Lea Lane  10:30

Yep, it was not a good start. However, we saw some pretty little agricultural towns and, and we, we got over it, we had a very good night's sleep. And our first stop in Lille, which is a very underrated city in northern France. And in the Flanders area, where we stayed for three nights, we stayed near the train station and downtown, because we thought we might take a train to get or maybe Brussels. But we decided instead to sleep in, I guess, because of our first day. So we just explore the area a little bit. And then we took a full day to visit our first world war one battlefields around APRA, which is a beautiful medieval town from the Middle Ages, which was a major cloth weaving city. And it has a beautiful square. And it's a wonderful thing to visit just for itself. It had a museum there of the Great War. And we started with that. So we got an overview of what we were going to see. And we even got a map, which we took with us. And again, when we were on a road trip, we could do what we wanted, be independent stop and start when we wanted and we took this map, and we drove around. How would you describe the drive?


Cary Lane  11:39

The battlefield is, is haunting, and you can feel the sort of presence. And I think one of the ways that you feel it is because of the just the number of memorials that there are the Western Front was a very narrow swath, you know, you didn't really waver more than 1015 20 miles. But it was really long stretching from Northern Belgium all the way down to the Swiss border, along this walk on the Western Front. I mean, they're just, they're hundreds of cemeteries and memorials. And so as you're driving around the battlefield, there are it's really the memorials that you ended up shopping for in some of these memorials and cemeteries are just dark and beautiful and haunting and well maintained at the time, cots cemetery, in particular, with British and Australian soldiers. Beautiful, really. And so you really have this feeling it's a sort of you internalize it, because it's in the it's, there's something in the air as you're touring, you feel it. And then of course, the poppy fields, as you mentioned, which is also a symbolic reminder. So you can't go really very far without being reminded of the history and sort of goes inside of you, you know, yeah,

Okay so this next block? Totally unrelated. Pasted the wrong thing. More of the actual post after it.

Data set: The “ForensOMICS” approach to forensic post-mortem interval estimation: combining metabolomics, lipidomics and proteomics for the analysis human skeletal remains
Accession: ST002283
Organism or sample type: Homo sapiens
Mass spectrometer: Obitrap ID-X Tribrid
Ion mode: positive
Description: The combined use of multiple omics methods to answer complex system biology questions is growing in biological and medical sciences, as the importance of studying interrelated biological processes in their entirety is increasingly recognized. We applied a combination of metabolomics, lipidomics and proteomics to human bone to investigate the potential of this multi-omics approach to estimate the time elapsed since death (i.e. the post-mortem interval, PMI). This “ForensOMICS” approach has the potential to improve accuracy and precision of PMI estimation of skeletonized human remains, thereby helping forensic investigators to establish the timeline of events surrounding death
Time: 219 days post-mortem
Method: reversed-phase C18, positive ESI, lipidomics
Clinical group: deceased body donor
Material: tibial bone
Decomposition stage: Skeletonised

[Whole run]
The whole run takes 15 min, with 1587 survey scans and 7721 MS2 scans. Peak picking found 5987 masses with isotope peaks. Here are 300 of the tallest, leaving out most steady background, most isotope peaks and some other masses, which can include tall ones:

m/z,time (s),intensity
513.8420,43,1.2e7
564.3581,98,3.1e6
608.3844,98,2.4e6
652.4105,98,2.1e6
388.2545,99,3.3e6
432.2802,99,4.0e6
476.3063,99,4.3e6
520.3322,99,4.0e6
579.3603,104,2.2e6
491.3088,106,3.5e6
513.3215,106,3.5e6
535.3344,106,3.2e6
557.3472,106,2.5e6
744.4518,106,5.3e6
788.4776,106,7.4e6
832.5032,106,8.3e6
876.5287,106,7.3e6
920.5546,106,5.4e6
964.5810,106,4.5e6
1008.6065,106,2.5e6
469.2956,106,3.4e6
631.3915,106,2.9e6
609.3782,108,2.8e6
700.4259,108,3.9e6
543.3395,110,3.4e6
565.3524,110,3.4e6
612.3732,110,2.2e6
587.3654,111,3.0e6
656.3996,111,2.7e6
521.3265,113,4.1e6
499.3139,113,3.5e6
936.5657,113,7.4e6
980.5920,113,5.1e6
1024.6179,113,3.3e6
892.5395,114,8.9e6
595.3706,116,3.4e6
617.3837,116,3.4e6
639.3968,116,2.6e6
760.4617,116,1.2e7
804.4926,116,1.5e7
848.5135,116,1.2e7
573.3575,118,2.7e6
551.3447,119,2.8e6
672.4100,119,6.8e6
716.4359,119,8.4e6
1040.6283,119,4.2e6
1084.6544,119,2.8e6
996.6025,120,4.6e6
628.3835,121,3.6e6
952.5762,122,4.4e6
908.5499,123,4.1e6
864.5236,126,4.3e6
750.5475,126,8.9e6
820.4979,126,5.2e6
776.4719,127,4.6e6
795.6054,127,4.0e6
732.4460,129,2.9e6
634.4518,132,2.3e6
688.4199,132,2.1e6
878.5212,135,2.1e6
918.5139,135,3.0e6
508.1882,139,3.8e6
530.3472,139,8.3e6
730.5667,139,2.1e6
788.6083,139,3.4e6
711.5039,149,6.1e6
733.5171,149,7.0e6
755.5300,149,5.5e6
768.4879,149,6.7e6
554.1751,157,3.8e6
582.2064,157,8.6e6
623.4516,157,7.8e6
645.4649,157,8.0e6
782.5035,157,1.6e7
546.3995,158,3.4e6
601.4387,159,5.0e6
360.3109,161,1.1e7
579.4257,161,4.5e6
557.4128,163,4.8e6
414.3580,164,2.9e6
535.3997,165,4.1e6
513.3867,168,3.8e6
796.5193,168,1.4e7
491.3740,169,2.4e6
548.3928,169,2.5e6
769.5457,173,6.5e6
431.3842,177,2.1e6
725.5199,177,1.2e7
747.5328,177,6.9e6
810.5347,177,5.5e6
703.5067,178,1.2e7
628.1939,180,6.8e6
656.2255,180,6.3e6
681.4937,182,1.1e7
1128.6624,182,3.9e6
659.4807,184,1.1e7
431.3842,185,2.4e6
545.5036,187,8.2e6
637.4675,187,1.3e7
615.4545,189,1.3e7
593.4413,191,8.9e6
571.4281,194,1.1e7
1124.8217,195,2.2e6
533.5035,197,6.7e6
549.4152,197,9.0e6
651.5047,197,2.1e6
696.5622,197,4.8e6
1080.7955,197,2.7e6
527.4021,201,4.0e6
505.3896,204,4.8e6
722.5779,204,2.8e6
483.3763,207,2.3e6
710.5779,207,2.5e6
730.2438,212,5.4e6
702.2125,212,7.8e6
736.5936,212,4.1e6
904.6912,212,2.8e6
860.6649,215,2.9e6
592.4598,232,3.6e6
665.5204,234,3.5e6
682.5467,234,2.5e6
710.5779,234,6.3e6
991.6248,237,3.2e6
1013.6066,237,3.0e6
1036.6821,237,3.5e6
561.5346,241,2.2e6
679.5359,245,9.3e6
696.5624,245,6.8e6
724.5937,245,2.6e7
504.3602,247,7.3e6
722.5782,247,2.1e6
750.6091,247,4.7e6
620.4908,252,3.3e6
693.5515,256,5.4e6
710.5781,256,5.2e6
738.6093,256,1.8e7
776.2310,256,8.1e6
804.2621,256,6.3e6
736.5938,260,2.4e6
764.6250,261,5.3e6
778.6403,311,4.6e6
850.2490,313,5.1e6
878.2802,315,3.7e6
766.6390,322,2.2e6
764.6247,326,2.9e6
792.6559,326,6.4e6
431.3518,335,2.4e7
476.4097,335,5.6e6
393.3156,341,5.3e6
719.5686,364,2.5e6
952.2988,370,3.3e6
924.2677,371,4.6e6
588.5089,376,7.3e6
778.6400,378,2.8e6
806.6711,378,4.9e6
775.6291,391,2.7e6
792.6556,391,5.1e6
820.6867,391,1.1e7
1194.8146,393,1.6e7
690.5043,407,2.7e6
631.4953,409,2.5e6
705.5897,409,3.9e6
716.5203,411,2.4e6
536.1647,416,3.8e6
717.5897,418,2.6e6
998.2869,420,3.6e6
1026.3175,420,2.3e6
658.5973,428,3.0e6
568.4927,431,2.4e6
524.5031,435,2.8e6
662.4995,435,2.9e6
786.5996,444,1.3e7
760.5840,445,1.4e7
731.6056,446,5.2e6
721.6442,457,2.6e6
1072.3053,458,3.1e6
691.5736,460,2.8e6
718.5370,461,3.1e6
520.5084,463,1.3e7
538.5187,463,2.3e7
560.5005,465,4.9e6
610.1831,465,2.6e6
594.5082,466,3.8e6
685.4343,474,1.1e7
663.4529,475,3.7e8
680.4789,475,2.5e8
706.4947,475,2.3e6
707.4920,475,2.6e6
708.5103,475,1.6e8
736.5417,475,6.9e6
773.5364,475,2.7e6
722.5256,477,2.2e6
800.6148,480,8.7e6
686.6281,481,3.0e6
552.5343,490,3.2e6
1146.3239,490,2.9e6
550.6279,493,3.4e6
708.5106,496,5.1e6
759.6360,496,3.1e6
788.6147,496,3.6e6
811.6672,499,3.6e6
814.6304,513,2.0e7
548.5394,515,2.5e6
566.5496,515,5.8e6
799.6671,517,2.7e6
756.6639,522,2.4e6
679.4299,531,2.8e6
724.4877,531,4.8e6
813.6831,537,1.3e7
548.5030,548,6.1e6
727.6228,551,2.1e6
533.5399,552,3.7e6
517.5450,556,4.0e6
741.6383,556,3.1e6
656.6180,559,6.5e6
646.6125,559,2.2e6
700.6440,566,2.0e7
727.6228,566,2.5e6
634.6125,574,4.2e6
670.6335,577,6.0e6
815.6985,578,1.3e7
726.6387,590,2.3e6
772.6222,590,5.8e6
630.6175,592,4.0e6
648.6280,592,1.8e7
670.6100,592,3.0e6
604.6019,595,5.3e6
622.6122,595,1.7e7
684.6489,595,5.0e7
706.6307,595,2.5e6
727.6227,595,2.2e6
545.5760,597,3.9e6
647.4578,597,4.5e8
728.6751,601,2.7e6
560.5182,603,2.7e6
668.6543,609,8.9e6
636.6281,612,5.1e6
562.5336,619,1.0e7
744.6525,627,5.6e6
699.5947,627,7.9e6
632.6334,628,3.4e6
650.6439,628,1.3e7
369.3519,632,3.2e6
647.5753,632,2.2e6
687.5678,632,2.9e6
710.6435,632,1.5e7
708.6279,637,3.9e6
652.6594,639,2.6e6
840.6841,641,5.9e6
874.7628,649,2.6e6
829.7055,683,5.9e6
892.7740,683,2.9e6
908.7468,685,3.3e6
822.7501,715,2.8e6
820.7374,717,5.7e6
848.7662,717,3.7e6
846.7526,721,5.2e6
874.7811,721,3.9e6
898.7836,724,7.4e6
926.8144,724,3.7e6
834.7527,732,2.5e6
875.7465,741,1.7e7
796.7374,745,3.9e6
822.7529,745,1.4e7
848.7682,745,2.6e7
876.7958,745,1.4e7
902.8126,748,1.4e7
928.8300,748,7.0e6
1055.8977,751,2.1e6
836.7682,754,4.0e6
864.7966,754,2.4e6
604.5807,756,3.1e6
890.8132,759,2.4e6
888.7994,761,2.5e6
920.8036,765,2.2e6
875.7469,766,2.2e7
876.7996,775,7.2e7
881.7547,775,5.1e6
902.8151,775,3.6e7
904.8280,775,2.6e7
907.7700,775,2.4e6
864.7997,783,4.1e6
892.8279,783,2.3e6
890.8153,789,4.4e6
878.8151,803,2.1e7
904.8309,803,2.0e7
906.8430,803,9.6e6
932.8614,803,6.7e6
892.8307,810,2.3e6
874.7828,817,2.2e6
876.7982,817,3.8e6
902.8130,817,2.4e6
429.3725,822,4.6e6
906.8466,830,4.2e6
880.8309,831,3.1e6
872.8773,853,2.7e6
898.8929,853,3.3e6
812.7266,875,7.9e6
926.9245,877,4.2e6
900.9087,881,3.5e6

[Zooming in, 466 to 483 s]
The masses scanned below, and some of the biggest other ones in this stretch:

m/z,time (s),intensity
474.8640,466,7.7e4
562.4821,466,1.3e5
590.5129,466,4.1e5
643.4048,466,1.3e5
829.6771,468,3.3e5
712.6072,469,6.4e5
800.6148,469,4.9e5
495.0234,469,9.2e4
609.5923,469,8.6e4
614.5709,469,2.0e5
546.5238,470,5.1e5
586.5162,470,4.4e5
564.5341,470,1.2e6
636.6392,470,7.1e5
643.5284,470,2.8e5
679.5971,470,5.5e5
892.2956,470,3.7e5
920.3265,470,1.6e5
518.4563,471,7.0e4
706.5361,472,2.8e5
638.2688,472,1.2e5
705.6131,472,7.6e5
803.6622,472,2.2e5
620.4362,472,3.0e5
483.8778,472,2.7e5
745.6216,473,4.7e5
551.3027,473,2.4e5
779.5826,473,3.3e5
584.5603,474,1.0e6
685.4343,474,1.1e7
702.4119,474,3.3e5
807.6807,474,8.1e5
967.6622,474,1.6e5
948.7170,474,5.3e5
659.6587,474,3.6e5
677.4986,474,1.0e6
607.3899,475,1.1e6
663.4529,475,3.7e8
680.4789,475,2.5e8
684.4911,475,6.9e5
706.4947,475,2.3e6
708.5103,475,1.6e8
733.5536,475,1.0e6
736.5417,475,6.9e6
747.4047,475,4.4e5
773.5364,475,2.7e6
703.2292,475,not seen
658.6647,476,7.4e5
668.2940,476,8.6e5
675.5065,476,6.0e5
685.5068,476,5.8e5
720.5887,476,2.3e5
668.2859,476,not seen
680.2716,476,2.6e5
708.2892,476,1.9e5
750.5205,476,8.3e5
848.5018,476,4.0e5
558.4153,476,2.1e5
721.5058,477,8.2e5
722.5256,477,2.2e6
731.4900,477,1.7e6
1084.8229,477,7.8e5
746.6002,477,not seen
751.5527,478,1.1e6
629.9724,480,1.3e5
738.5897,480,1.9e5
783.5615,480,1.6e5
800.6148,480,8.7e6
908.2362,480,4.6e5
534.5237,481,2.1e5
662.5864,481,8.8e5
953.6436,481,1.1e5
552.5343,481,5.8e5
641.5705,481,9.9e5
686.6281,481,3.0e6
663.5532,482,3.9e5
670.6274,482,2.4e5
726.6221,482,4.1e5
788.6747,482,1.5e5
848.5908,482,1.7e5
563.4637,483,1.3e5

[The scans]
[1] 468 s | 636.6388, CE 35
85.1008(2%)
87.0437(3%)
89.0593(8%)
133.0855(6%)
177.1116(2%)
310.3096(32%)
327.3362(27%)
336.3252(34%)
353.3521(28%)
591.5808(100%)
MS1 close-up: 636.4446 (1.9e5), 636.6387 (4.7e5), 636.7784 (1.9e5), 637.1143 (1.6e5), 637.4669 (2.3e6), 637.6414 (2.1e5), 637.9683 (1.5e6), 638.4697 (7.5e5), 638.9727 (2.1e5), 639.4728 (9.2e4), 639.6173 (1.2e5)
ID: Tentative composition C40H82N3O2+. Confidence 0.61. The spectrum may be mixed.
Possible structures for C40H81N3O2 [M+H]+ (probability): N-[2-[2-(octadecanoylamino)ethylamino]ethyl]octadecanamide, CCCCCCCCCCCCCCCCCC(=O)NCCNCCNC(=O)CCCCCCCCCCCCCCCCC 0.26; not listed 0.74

Lea Lane  12:49

It's really moving. We made sure to be back at APRA for a ceremony at the main gate. The Menin Gate is a memorial that bears the names of more than 54,000 British and Commonwealth officers and men whose graves are not known. And every night at 7pm People gather at this gate. You want to get there early, if you want to have the best impression of what goes on. You want to describe what that is?


Cary Lane  13:14

Yeah, it was. It's a nine minute ceremony, and I ended up videotaping it. As you said, Leo, I got there in our head while you and Bill got a cup of Belgian coffee or hot chocolate, there are two to 300 people who gather every night at 7pm. And the night we were there, it was raining. But we were protected under this arch. And it's a very moving ceremony with local veterans groups, the local military and Drum Corps in bugle lists, and they lead to the travelers who who visit help lay the wreath and so it's a very moving ceremony and just the idea that they do this every night and had done so every night since the end of the war is very striking. 


Lea Lane  13:57